Being that we work for a bike shop, most of us at BBP are avid bike commuters. If you ever get the chance to look at our staff bike parking at the shop, you’ll see all the commuting knick knacks and accessories kitted to our bikes. Lights, helmets, that one little bell that always doesn’t work… We definitely have all the gear to be safe while biking on the road. Pair that with our hand turn signals and knowledge of stop signs, and that’s all we need as bike commuters, right?
Last Tuesday, after our team took the Smart Cycling class, I realized there’s more to bike safety than just having the right gear and knowing how to turn.
Starting up in the BBP classroom early in the morning, with coffee breath and helmet hair, we geared for a day of learning about the rules of the road. For those unfamiliar with the Smart Cycling class, its a curriculum developed by the League of American Bicyclists that your can explore here! They are one of the nation's largest bicycle advocacy groups that promotes safer roads and a bicycling friendly America. Some of our team members have already been through the course and have been certified to teach bike safety at our monthly Kid's BASHes, but for most (like me) the majority of what we were covering was new—sometimes confusing—information.
After going through the "Basics" of biking (i.e knowing that a bike has two wheels and can shift: we're bike shop people, we got this!), everything soon got a little confusing as we started to go through various scenarios of road situations and bike facilities.
Can bikes ever leave a bike lane, and should they? What are the differences between different types of bike lane?. How do we navigate traffic if there isn't even a bike lane there? Questions like these fostered great discussions within our group.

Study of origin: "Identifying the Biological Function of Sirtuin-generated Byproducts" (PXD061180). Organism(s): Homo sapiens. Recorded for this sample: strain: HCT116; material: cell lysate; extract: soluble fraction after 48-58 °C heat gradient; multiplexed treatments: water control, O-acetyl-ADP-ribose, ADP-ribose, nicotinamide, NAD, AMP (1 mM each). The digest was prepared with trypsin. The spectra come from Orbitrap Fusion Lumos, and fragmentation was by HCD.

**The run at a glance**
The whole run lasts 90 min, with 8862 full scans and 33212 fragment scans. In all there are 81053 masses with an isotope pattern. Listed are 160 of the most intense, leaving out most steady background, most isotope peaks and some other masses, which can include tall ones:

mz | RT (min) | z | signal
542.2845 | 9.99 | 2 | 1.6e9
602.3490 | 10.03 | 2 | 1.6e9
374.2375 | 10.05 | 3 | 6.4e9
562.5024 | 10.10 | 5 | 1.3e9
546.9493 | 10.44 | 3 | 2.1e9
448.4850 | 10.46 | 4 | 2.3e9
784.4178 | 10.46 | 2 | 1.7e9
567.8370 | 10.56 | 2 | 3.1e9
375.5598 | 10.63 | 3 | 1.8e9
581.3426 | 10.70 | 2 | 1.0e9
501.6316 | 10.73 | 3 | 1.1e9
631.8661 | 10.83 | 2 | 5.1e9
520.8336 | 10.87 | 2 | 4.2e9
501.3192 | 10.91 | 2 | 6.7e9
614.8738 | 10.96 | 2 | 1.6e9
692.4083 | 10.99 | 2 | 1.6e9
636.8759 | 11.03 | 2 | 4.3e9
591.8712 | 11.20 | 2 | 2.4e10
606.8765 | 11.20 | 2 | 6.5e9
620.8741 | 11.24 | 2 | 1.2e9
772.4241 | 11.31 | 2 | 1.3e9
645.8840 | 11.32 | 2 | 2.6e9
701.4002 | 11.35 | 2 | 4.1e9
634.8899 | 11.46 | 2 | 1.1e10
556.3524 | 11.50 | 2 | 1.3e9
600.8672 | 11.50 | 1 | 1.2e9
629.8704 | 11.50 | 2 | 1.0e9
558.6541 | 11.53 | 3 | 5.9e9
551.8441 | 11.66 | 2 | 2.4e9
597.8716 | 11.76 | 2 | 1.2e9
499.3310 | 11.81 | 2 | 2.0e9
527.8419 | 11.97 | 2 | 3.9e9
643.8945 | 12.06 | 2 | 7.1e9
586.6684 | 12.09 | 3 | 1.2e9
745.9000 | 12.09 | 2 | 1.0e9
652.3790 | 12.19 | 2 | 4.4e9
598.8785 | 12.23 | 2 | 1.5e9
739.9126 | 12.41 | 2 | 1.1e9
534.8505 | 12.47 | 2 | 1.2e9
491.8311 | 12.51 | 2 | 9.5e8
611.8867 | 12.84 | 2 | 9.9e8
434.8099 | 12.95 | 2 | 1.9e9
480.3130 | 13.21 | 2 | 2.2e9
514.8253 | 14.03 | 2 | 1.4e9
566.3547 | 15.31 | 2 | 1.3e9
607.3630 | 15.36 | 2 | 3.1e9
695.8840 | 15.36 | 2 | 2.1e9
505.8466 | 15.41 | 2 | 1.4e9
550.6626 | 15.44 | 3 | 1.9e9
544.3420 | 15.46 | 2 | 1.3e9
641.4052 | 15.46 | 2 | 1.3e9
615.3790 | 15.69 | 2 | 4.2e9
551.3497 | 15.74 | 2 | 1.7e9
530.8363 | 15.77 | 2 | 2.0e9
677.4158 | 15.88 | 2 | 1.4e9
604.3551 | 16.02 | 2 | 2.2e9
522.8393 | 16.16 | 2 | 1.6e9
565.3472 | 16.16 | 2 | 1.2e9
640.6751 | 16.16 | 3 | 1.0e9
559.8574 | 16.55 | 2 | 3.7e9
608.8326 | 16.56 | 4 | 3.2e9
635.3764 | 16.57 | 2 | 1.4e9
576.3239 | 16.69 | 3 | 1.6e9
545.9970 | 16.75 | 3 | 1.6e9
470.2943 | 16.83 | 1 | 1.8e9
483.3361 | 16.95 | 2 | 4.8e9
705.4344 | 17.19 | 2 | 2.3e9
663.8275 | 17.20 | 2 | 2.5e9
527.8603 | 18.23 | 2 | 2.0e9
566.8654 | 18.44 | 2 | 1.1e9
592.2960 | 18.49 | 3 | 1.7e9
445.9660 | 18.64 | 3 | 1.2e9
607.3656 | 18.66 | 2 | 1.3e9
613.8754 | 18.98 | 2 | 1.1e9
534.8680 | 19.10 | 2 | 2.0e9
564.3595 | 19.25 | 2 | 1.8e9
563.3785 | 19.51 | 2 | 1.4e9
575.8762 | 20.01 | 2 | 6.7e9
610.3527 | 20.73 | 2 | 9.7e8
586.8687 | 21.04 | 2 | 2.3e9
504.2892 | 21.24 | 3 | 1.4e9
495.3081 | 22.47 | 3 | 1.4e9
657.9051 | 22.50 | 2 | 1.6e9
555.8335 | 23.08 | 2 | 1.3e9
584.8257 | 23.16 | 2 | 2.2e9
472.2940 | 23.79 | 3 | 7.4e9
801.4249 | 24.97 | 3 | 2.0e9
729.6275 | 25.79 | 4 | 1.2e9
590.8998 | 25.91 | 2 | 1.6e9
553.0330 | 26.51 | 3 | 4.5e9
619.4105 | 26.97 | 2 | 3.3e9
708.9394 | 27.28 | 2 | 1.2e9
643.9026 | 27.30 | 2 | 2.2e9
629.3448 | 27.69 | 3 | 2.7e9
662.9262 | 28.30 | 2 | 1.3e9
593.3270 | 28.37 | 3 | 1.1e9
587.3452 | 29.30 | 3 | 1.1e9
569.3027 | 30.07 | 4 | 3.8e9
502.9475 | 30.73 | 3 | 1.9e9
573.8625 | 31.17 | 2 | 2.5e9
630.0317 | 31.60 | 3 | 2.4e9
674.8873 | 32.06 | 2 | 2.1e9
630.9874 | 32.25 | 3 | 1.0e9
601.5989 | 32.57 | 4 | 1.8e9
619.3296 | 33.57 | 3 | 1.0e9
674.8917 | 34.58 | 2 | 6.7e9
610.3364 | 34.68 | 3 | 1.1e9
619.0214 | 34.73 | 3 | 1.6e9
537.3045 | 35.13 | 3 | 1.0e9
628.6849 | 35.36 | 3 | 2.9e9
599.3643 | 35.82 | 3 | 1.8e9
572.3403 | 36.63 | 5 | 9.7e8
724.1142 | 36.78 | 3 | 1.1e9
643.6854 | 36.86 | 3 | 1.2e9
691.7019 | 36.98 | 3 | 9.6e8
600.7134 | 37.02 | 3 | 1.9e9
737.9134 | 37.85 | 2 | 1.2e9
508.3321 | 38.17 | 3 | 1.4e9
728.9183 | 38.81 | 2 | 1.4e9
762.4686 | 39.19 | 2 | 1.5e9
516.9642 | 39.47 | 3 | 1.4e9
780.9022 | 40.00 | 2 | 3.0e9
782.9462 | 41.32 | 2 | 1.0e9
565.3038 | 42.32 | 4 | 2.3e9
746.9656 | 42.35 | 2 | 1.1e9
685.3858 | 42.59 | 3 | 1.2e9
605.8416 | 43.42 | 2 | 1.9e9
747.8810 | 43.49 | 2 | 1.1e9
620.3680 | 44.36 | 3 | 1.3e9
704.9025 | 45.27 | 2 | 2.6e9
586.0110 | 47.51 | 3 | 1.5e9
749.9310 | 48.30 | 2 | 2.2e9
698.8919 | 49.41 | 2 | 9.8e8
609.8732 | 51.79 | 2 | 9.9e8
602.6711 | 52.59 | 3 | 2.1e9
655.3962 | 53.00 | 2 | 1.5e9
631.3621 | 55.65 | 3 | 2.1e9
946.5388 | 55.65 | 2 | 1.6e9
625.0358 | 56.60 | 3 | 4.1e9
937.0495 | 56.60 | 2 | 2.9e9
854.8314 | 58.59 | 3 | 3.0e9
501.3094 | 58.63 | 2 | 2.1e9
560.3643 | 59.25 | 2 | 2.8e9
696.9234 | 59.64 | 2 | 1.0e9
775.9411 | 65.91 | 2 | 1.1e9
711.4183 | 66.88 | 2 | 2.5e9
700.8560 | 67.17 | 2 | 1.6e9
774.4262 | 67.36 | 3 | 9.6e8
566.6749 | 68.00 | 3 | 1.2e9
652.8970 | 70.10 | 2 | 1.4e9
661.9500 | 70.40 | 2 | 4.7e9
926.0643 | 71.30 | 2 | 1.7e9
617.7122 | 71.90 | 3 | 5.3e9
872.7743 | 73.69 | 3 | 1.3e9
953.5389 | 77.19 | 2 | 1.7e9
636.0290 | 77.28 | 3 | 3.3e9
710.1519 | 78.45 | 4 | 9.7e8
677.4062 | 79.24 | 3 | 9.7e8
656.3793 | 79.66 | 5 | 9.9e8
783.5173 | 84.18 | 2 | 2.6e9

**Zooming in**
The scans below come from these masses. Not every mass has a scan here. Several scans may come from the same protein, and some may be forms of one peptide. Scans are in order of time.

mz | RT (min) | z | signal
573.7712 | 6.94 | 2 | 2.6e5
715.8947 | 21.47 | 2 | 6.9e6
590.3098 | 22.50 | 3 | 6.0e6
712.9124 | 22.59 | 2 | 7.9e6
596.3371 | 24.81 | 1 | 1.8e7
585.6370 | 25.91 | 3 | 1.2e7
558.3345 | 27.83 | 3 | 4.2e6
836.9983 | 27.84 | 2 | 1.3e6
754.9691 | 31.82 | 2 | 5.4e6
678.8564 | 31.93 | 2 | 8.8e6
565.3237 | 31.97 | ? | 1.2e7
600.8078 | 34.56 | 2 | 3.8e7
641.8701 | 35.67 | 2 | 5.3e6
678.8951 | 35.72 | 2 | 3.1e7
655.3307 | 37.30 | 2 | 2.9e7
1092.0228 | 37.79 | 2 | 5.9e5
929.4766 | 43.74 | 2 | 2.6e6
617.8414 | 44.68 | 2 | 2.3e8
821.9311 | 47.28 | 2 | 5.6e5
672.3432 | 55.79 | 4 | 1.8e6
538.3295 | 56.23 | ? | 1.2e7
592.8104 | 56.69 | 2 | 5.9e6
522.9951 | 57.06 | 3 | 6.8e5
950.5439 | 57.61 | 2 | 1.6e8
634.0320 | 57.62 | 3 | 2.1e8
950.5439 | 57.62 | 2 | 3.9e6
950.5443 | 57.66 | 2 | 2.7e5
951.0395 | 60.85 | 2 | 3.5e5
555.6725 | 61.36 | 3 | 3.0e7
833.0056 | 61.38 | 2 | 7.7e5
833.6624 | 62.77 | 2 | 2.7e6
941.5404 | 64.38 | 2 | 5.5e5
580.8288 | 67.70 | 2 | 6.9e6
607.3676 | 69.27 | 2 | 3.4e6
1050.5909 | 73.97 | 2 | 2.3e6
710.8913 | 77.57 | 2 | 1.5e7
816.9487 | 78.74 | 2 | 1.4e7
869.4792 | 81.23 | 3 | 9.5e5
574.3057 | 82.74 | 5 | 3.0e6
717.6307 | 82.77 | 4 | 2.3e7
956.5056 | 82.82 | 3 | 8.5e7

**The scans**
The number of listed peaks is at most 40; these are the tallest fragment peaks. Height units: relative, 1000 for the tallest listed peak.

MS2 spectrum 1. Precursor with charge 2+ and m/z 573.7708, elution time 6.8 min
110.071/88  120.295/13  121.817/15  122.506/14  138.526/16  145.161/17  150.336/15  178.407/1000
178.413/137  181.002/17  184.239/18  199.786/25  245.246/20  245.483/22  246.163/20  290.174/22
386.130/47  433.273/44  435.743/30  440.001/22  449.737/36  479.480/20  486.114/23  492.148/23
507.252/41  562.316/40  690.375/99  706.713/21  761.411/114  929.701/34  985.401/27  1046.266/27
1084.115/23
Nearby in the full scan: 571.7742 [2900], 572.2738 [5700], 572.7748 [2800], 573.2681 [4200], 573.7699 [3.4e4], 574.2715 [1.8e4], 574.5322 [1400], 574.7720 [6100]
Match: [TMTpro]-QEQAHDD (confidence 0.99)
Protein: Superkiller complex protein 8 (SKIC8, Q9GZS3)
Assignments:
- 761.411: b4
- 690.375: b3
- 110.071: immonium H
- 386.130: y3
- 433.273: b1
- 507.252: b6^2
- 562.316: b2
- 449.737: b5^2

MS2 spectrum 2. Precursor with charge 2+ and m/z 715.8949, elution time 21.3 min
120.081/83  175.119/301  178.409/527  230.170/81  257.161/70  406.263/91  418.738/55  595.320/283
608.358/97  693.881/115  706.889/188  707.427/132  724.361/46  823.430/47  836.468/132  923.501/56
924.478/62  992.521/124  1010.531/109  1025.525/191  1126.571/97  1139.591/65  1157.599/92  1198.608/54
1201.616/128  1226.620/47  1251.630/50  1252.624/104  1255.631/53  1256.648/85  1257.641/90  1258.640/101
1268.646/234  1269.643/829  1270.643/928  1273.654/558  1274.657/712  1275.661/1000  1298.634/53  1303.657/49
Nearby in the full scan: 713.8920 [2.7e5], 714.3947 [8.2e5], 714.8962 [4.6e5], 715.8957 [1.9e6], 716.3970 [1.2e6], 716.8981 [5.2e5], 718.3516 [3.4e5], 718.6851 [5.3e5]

One of the main phrases we learned, which was repeated by our instructors perhaps 20 times throughout the day, was: bikers should position themselves in the rightmost lane that serves their destination.
I think out of all the silly jargon and acronyms we learned, that simple phrase opened my eyes (and most likely the eyes of others) of how to be a safer biker. And I also realized that me being a safer biker also makes it safer for every other biker that other drivers see!
With that excitement, we ended our classroom session to get on the road to practice our skills. I haven't been more excited to ride than the first time I road my bike with training wheels.
And riding on the streets of downtown really felt like my first time riding again. I stuck my hand out to signal very assertively (scanning before I signal of course!) I did an ABC (Air, brake, chain) quick check on my bike before riding. And the quick overview of certain preventative bike handling skills like "rock dodge" made biking fun again.
The weather wasn't as fun as our spirits, with the clouds starting to rain, but we eventually went back to the shop to take our final test. 7 hours of bike education and safety really paid off as everyone of our team passed!
With our Kid's BASHes rolling around soon, I'm glad we had the opportunity to experience this class.
I think there is still a lot more to learn as bikers and motorists to make our roads and communities safer, but going through this curriculum is definitely a start.